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TRUTH. (1848-1849.)

The Journal of Ezra Jennings (Concluded).

THE first and foremost question, is the
question of Mr. Blake's health.

So far as it is possible for me to judge, he
promises (physically speaking) to be quite as
susceptible to the action of the opium to-night,
as he was at this time last year. He is, this
afternoon, in a state of nervous sensitiveness
which just stops short of nervous irritation. He
changes colour readily; his hand is not quite
steady; and he starts at chance noises, and at
unexpected appearances of persons and things.

These results have all been produced by
deprivation of sleep, which is in its turn the
nervous consequence of a sudden cessation in
the habit of smoking, after that habit has been
carried to an extreme. Here are the same
causes at work again, which operated last year;
and here are, apparently, the same effects. Will
the parallel still hold good, when the final test
has been tried? The events of the night must

While I write these lines, Mr. Blake is amusing
himself at the billiard table in the inner
hall, practising different strokes in the game,
as he was accustomed to practise them when
he was a guest in this house in June last. I
have brought my journal here, partly with a view
to occupying the idle hours which I am sure
to have on my hands between this and to-morrow
morning; partly in the hope that something
may happen which it may be worth my while to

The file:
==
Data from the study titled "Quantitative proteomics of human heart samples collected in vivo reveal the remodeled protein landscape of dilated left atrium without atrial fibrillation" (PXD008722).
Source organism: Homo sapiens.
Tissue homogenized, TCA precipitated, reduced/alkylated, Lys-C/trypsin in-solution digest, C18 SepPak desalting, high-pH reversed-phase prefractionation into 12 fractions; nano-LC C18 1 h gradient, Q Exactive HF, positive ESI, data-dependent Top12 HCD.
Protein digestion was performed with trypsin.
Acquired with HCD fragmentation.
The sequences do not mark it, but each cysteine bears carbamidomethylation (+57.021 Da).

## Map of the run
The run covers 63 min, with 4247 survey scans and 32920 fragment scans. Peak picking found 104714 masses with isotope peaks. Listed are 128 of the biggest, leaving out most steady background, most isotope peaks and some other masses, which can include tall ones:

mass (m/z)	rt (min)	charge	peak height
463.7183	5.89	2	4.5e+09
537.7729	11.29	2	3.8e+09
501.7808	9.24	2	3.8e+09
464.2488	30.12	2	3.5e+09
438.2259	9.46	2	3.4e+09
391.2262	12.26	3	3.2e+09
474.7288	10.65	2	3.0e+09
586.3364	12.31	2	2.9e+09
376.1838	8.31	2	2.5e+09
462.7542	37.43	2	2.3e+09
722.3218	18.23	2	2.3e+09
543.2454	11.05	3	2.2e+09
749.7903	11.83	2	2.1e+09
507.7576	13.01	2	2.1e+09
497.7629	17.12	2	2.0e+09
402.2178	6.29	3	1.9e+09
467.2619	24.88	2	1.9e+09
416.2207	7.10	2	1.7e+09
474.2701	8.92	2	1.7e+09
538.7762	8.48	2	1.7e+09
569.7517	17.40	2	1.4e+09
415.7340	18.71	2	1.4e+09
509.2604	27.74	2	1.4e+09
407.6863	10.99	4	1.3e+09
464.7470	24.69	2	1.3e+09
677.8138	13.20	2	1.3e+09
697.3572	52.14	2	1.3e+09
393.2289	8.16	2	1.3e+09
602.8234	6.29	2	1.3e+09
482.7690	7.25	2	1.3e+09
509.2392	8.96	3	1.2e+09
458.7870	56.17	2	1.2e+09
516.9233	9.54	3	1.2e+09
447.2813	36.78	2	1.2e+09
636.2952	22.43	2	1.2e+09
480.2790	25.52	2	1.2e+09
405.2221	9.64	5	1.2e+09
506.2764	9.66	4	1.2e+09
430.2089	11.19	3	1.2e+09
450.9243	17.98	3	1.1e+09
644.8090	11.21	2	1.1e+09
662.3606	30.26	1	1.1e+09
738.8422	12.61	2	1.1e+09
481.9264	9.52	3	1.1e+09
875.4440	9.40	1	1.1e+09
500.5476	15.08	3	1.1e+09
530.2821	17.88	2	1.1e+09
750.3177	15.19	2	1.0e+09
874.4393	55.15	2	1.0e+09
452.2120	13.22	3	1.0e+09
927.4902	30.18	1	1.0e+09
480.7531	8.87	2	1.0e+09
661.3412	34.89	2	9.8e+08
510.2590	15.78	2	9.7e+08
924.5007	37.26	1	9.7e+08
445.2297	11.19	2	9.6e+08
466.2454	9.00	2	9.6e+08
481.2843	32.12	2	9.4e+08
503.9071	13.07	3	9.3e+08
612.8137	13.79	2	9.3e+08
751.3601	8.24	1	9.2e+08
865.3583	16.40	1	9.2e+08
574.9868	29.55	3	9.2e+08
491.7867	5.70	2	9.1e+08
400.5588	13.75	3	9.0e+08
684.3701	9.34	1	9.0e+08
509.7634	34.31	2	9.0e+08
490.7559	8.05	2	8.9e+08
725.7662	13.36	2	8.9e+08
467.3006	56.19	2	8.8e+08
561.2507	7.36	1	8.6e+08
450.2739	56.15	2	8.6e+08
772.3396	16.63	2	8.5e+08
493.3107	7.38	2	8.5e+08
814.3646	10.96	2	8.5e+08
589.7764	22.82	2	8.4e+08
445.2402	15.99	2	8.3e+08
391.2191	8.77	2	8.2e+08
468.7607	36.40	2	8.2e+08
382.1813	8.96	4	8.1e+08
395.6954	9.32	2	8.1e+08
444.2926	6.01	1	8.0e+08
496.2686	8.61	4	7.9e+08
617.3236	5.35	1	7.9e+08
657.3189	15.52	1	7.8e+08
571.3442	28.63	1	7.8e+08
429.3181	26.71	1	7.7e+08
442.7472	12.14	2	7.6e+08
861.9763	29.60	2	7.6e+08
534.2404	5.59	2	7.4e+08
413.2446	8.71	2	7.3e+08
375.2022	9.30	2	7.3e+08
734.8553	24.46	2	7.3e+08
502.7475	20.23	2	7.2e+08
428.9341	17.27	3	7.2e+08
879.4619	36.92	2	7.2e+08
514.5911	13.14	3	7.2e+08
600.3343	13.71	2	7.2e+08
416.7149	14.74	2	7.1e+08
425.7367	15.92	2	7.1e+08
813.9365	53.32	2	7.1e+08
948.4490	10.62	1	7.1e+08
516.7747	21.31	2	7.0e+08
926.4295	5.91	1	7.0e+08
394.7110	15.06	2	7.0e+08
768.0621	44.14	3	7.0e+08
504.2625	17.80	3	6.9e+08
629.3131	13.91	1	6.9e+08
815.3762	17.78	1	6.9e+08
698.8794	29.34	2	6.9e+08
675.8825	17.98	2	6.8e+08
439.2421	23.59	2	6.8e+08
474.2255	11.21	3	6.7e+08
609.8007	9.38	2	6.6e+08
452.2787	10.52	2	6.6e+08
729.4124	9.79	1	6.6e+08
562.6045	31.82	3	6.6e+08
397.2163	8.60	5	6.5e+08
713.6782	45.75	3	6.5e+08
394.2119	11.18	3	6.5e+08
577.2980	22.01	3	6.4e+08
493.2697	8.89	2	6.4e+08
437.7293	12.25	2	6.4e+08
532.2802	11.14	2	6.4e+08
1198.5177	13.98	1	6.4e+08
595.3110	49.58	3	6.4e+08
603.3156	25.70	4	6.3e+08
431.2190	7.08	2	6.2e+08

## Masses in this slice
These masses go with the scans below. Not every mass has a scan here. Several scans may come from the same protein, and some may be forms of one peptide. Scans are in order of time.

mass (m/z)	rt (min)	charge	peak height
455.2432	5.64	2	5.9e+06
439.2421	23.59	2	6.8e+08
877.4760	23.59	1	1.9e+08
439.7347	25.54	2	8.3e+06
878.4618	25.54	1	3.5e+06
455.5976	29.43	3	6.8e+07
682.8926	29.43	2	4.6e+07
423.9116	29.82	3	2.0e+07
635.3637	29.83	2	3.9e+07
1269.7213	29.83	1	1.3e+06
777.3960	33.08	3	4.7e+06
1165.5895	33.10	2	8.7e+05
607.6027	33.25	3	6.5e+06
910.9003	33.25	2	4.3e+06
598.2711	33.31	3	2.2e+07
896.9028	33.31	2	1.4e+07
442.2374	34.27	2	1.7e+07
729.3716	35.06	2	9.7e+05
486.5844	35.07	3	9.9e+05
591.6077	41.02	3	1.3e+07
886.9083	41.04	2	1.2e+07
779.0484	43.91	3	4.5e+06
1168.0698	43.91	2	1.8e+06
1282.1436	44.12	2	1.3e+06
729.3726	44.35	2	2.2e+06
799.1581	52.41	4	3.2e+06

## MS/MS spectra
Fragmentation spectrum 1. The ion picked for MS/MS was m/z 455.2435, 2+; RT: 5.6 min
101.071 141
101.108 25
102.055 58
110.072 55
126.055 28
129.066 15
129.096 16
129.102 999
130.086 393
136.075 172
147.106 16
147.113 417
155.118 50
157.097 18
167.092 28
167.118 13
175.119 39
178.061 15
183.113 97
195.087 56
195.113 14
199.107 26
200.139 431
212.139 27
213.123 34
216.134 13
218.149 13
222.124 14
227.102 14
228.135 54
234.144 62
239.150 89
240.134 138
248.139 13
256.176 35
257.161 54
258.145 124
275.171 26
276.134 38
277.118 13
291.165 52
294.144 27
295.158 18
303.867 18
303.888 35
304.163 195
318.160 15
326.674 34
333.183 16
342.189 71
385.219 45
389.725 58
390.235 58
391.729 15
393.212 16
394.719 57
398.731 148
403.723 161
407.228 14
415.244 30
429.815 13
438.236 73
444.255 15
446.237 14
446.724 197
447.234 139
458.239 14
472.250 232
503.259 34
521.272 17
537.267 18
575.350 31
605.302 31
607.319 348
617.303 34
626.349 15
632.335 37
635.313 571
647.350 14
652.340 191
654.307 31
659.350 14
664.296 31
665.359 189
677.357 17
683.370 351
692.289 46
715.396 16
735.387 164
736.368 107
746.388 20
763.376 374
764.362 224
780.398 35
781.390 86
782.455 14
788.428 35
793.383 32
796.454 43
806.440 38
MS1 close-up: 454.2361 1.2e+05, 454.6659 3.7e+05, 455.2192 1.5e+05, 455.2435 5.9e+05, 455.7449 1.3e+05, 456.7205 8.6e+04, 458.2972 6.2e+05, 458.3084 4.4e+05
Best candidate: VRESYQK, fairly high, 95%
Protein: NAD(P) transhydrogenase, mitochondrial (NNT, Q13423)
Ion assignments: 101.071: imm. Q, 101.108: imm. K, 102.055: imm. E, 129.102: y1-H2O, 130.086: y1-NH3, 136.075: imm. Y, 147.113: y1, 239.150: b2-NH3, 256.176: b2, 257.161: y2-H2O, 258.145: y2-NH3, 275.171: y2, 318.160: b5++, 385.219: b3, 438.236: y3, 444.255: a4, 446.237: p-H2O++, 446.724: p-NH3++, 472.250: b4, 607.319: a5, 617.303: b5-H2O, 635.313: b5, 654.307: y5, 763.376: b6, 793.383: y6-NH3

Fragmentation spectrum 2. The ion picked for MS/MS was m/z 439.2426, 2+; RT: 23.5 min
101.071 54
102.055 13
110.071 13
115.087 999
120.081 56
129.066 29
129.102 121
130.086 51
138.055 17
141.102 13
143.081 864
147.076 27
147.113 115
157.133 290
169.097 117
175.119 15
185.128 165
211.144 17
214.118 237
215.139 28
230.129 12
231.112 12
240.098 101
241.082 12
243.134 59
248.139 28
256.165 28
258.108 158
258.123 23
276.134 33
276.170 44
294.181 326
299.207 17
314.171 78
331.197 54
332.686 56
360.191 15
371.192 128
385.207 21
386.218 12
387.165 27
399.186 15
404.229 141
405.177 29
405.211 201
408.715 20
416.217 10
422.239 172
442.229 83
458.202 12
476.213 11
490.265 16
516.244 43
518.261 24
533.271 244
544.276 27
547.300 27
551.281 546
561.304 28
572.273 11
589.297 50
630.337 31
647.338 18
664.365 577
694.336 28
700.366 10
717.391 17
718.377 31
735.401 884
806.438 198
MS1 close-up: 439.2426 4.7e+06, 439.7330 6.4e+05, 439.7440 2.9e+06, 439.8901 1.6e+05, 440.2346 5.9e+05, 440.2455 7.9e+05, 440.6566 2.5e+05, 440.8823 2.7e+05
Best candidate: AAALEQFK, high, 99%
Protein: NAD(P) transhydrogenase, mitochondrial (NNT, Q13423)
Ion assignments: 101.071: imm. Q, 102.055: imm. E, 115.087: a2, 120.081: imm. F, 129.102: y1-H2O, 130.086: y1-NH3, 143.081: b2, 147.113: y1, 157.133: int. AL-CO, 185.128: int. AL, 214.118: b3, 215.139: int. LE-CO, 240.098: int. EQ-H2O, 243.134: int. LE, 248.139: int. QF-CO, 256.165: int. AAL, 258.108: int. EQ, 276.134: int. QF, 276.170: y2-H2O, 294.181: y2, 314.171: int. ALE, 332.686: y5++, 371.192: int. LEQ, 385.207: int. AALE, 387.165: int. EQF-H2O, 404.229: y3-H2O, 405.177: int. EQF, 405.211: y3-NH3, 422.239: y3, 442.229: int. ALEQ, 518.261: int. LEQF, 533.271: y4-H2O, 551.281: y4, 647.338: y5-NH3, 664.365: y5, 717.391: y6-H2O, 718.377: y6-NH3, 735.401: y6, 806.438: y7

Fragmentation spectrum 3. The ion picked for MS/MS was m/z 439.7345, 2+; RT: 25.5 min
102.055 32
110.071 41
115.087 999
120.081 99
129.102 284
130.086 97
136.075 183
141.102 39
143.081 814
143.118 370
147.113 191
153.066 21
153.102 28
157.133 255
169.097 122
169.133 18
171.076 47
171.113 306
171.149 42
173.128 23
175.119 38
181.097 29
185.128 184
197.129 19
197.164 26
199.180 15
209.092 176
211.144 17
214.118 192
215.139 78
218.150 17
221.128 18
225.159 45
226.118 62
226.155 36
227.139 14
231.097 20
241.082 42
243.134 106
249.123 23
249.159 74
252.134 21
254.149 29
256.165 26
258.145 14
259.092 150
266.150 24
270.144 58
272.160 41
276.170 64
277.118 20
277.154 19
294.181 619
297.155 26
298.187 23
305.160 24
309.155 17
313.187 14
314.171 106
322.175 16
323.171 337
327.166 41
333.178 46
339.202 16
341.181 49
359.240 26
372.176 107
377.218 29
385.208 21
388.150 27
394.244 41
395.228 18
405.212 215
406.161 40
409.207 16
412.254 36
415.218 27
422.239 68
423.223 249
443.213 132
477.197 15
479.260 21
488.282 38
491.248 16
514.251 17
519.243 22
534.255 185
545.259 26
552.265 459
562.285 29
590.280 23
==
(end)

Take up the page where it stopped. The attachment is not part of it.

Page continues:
place on record at the time.

Have I omitted any thing, thus far? A
glance at yesterday's entry shows me that I
have forgotten to note the arrival of the
morning's post. Let me set this right, before I close
these leaves for the present, and join Mr. Blake.

I received a few lines then, yesterday, from
Miss Verinder. She has arranged to travel by
the afternoon train, as I recommended. Mrs.
Merridew has insisted on accompanying her.
The note hints that the old lady's generally
excellent temper is a little ruffled, and requests
all due indulgence for her, in consideration of
her age and her habits. I will endeavour, in
my relations with Mrs. Merridew, to emulate
the moderation which Betteredge displays in
his relations with me. He received us to-day,
portentously arrayed in his best black suit, and
his stiffest white cravat. Whenever he looks
my way, he remembers that I have not read
Robinson Crusoe since I was a child, and he
respectfully pities me.

Yesterday, also, Mr. Blake had the lawyer's
answer. Mr. Bruff accepts the invitation
under protest. It is, he thinks, clearly necessary
that a gentleman possessed of the average
allowance of common sense, should accompany
Miss Verinder to the scene of, what he will
venture to call, the proposed exhibition. For
want of a better escort, Mr. Bruff himself will
be that gentleman.—So here is poor Miss
Verinder provided with two "chaperons." It
is a relief to think that the opinion of the
world must surely be satisfied with this!

Nothing has been heard of Sergeant Cuff.
He is no doubt still in Ireland. We must not
expect to see him to-night.

Betteredge has just come in, to say that Mr.
Blake has asked for me. I must lay down my
pen for the present.


Seven o'clock.—We have been all over the
refurnished rooms and staircases again; and
we have had a pleasant stroll in the shrubbery
which was Mr. Blake's favourite walk when he
was here last. In this way, I hope to revive
the old impressions of places and things as
vividly as possible in his mind.

We are now going to dine, exactly at the
hour at which the birthday dinner was given
last year. My object, of course, is a purely
medical one in this case. The laudanum must
find the process of digestion, as nearly as may
be, where the laudanum found it last year.

At a reasonable time after dinner, I propose
to lead the conversation back againas
inartificially as I canto the subject of the Diamond,
and of the Indian conspiracy to steal it. When
I have filled his mind with these topics, I shall
have done all that it is in my power to do, before
the time comes for giving him the second dose.

Half past eight.—I have only this moment
found an opportunity of attending to the most